Does honey as a gum disease remedy sound ridiculous to you, when we are always advised to stay away from excessive sweet stuff if we want to keep our teeth strong and healthy?
Not at all if you know that honey is a good antimicrobial and is found to have an application for treating gum diseases effectively.
Research has shown that honey contains an enzyme that produces hydrogen peroxide which is believed to be the key reason for the antimicrobial activity of honey. Honey not only curbs dental plaque bacteria growth but also reduces the amount of acid produced, which stops the bacteria from producing dextran, a component of dental plaque that adheres stubbornly to the surface of the teeth.
A study by King Saud University, Saudi Arabia to assess the effects of chewing honey on dental plaque bacterial counts in orthodontic patients revealed the following:
"Bacterial counts were significantly reduced in the honey group compared to the other treatment groups (p0.001) and honey significantly inhibited the growth of all studied strains compared to inhibition observed with antibiotics (p0.001). Honey can be used as an alternative to traditional remedies for the prevention of dental caries and gingivitis following orthodontic treatment." ~ The Saudi Dental Journal, Volume 26, Issue 3 , Pages 108-114, July 2014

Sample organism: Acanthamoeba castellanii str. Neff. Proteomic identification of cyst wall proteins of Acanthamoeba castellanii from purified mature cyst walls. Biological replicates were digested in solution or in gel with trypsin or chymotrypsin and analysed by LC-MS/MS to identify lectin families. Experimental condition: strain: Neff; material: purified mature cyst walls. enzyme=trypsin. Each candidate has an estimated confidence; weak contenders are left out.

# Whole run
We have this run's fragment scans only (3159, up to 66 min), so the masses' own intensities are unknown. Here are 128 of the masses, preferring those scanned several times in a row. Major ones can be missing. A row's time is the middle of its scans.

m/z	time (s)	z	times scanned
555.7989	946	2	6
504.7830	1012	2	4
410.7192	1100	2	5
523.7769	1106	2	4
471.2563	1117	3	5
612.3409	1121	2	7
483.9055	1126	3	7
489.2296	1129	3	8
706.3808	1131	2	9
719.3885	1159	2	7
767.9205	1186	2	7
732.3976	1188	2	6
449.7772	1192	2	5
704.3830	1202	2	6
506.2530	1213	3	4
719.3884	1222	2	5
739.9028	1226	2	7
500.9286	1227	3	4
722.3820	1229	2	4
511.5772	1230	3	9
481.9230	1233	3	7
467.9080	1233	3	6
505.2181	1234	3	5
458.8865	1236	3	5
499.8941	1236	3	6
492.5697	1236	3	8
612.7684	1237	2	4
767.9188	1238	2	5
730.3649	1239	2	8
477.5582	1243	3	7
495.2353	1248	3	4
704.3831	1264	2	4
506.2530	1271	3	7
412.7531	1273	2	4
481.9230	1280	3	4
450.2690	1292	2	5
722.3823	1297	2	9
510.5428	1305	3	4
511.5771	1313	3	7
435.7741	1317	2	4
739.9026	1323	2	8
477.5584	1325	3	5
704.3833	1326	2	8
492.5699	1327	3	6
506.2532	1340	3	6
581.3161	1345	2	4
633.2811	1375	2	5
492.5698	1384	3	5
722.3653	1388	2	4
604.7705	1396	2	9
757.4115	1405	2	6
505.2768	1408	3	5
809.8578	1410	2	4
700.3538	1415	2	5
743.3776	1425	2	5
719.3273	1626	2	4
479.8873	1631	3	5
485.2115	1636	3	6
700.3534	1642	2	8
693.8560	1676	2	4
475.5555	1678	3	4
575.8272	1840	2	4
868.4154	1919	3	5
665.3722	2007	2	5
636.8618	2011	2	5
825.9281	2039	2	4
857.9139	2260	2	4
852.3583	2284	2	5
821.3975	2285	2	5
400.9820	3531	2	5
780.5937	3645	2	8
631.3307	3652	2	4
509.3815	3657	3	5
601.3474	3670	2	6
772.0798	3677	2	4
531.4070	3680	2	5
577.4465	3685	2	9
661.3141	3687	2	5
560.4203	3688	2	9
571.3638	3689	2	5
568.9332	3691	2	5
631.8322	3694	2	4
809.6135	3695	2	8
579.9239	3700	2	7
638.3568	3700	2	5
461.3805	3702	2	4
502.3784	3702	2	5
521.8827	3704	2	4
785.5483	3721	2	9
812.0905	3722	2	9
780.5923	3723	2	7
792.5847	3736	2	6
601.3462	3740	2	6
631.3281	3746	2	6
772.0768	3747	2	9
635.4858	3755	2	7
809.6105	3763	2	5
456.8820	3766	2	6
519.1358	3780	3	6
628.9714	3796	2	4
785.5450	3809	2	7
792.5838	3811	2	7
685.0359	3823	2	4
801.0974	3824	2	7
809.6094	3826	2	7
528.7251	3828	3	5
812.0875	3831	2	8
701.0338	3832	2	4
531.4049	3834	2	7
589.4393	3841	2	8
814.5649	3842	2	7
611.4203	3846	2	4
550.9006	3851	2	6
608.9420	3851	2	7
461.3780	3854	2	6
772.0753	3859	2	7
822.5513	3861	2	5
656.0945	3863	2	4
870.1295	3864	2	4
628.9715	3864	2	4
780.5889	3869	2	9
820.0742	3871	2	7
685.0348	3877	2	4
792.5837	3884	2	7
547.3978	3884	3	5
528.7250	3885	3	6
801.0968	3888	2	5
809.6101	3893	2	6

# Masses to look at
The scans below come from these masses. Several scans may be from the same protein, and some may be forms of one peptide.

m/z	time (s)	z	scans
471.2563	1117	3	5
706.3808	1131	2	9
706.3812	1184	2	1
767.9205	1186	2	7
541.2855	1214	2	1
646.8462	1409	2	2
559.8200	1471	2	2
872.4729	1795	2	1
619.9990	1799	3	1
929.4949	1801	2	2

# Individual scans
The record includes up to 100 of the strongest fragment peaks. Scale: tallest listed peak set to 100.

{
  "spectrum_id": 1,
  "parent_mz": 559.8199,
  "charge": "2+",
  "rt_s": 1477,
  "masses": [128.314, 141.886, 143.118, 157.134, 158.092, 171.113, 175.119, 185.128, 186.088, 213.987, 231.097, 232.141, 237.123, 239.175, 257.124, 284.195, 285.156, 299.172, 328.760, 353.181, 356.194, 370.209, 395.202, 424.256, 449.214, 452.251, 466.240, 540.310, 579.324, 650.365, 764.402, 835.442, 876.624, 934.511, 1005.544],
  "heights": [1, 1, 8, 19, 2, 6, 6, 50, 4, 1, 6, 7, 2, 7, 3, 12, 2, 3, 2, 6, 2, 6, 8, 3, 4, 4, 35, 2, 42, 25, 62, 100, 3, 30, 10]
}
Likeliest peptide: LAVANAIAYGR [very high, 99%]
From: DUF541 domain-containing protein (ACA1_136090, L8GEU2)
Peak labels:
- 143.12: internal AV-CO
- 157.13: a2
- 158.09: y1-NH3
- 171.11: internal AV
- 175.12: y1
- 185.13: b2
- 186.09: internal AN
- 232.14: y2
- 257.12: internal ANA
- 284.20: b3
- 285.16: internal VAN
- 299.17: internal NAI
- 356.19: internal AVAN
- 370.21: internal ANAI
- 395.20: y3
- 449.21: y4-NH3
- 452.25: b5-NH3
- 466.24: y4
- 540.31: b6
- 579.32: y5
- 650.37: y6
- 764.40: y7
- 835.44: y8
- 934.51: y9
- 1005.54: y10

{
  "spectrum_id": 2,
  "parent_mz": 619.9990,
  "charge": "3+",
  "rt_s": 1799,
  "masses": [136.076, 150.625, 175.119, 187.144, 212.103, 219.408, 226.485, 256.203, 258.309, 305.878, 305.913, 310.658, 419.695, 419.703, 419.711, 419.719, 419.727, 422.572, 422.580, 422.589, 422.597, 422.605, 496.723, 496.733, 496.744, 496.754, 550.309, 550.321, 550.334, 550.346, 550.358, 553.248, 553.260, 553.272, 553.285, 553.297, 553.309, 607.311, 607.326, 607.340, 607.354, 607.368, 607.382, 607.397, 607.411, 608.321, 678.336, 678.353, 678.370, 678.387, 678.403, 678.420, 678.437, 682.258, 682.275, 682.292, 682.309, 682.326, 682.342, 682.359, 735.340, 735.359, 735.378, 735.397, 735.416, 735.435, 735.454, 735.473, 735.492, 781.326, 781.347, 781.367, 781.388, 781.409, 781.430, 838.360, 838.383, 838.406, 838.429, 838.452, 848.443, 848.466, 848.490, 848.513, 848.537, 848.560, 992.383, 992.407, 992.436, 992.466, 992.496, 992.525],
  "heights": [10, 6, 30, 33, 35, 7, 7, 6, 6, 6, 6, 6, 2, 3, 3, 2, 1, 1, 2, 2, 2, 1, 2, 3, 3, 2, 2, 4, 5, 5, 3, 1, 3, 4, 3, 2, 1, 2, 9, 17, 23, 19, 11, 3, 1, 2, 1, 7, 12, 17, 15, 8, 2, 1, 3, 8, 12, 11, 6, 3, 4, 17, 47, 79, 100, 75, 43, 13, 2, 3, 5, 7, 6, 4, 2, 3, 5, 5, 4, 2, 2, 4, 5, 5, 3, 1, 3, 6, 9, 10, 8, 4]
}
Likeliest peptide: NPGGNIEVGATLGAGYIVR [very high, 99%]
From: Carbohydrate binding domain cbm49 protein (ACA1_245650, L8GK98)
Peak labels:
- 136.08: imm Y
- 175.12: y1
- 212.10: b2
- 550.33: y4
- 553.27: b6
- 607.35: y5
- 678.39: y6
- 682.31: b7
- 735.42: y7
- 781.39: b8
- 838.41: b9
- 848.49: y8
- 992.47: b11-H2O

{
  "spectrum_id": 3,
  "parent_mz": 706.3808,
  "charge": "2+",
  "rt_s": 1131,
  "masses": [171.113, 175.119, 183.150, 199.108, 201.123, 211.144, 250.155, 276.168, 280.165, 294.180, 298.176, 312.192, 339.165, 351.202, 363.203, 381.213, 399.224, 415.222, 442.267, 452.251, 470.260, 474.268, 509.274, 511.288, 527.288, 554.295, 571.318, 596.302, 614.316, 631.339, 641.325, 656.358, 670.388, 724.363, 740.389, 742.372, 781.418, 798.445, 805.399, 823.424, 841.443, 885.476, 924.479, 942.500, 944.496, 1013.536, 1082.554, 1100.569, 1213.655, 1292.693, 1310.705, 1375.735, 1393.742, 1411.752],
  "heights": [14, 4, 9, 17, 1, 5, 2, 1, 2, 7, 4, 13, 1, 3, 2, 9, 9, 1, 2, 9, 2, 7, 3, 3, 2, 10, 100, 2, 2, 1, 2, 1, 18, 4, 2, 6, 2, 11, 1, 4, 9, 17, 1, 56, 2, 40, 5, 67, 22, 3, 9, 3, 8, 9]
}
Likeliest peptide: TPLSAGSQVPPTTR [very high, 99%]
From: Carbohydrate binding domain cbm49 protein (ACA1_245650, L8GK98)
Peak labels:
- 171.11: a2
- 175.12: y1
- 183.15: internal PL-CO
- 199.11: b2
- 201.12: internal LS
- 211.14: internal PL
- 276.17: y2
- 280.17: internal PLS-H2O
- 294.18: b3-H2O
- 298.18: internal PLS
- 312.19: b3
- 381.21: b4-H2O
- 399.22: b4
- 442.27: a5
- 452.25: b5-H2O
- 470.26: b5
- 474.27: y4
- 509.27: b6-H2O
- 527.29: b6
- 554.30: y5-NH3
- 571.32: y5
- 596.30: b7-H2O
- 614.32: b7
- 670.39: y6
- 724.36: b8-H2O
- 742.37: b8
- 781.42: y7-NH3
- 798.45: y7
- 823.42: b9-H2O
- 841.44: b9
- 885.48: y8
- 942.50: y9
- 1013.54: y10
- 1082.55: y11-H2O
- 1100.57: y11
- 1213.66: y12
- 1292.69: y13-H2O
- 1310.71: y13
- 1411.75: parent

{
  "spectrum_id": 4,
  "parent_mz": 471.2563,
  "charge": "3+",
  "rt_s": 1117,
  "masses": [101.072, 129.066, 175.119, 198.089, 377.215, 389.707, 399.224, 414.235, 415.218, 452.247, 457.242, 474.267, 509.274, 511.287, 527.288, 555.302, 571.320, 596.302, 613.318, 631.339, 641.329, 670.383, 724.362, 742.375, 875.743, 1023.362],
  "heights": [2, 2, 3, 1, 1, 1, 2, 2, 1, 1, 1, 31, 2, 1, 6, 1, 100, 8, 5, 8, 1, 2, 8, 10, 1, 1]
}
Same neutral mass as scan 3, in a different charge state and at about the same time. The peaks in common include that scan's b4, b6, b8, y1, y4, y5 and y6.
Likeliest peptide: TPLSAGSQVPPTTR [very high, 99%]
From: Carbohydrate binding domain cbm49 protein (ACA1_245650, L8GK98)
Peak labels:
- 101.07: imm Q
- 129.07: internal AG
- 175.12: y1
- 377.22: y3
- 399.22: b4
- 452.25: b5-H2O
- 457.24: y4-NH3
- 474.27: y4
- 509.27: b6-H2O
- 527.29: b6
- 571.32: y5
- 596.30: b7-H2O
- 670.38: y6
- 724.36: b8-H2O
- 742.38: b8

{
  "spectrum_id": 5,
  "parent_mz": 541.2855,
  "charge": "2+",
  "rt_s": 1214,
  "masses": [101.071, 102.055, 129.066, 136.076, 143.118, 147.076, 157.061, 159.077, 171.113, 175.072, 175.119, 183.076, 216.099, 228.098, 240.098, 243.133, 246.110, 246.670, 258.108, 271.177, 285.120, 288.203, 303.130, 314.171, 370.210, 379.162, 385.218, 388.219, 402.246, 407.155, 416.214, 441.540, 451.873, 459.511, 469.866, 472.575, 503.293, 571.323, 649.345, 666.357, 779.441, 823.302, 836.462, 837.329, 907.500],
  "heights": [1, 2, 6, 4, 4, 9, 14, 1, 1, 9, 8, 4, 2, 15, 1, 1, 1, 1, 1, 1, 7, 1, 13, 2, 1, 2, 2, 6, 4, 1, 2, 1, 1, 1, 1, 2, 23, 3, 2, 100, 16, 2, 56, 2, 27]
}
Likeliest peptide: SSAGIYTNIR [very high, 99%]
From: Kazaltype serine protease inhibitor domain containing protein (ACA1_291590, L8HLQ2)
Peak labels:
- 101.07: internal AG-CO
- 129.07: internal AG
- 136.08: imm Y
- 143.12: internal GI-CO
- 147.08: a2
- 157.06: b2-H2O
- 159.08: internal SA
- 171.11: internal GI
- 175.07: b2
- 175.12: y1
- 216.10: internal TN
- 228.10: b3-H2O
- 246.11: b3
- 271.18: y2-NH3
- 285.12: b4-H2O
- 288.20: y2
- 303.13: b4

Not all honey varieties are the same; some are more powerful in their antimicrobial properties than others and the difference can be as much as a hundred fold, as discovered by the Professors at the University of Waikato, New Zealand. A study by researchers in India examined the effectiveness of reducing dental plaque using Manuka honey, Chlorhexidine gluconate mouthwash and chewing gum with xylitol and concluded the following:
Honey derived from the abundant Manuka bush in New Zealand, claims the strongest potency of antimicrobial properties. In addition to the usual hydrogen peroxide anti-bacterial activity, Manuka honey has Unique Manuka Factor (UMF), making it doubly potent. UMF honey is found to be more effective than hydrogen peroxide against some types of bacteria in laboratory testing and proven to be as good as the standard antiseptic phenol. The antibacterial factor in Manuka is unaffected by enzymes in the body that breaks down hydrogen peroxide components. Other types of "active honey" include Rewarewa and Wild Flora.
So, how do you use honey to treat gum disease? Scientists are exploring the option of using Manuka honey diluted as a mouthwash or even including it in toothpaste. And meanwhile, if you are game to try, just rub it into the gums after brushing your teeth!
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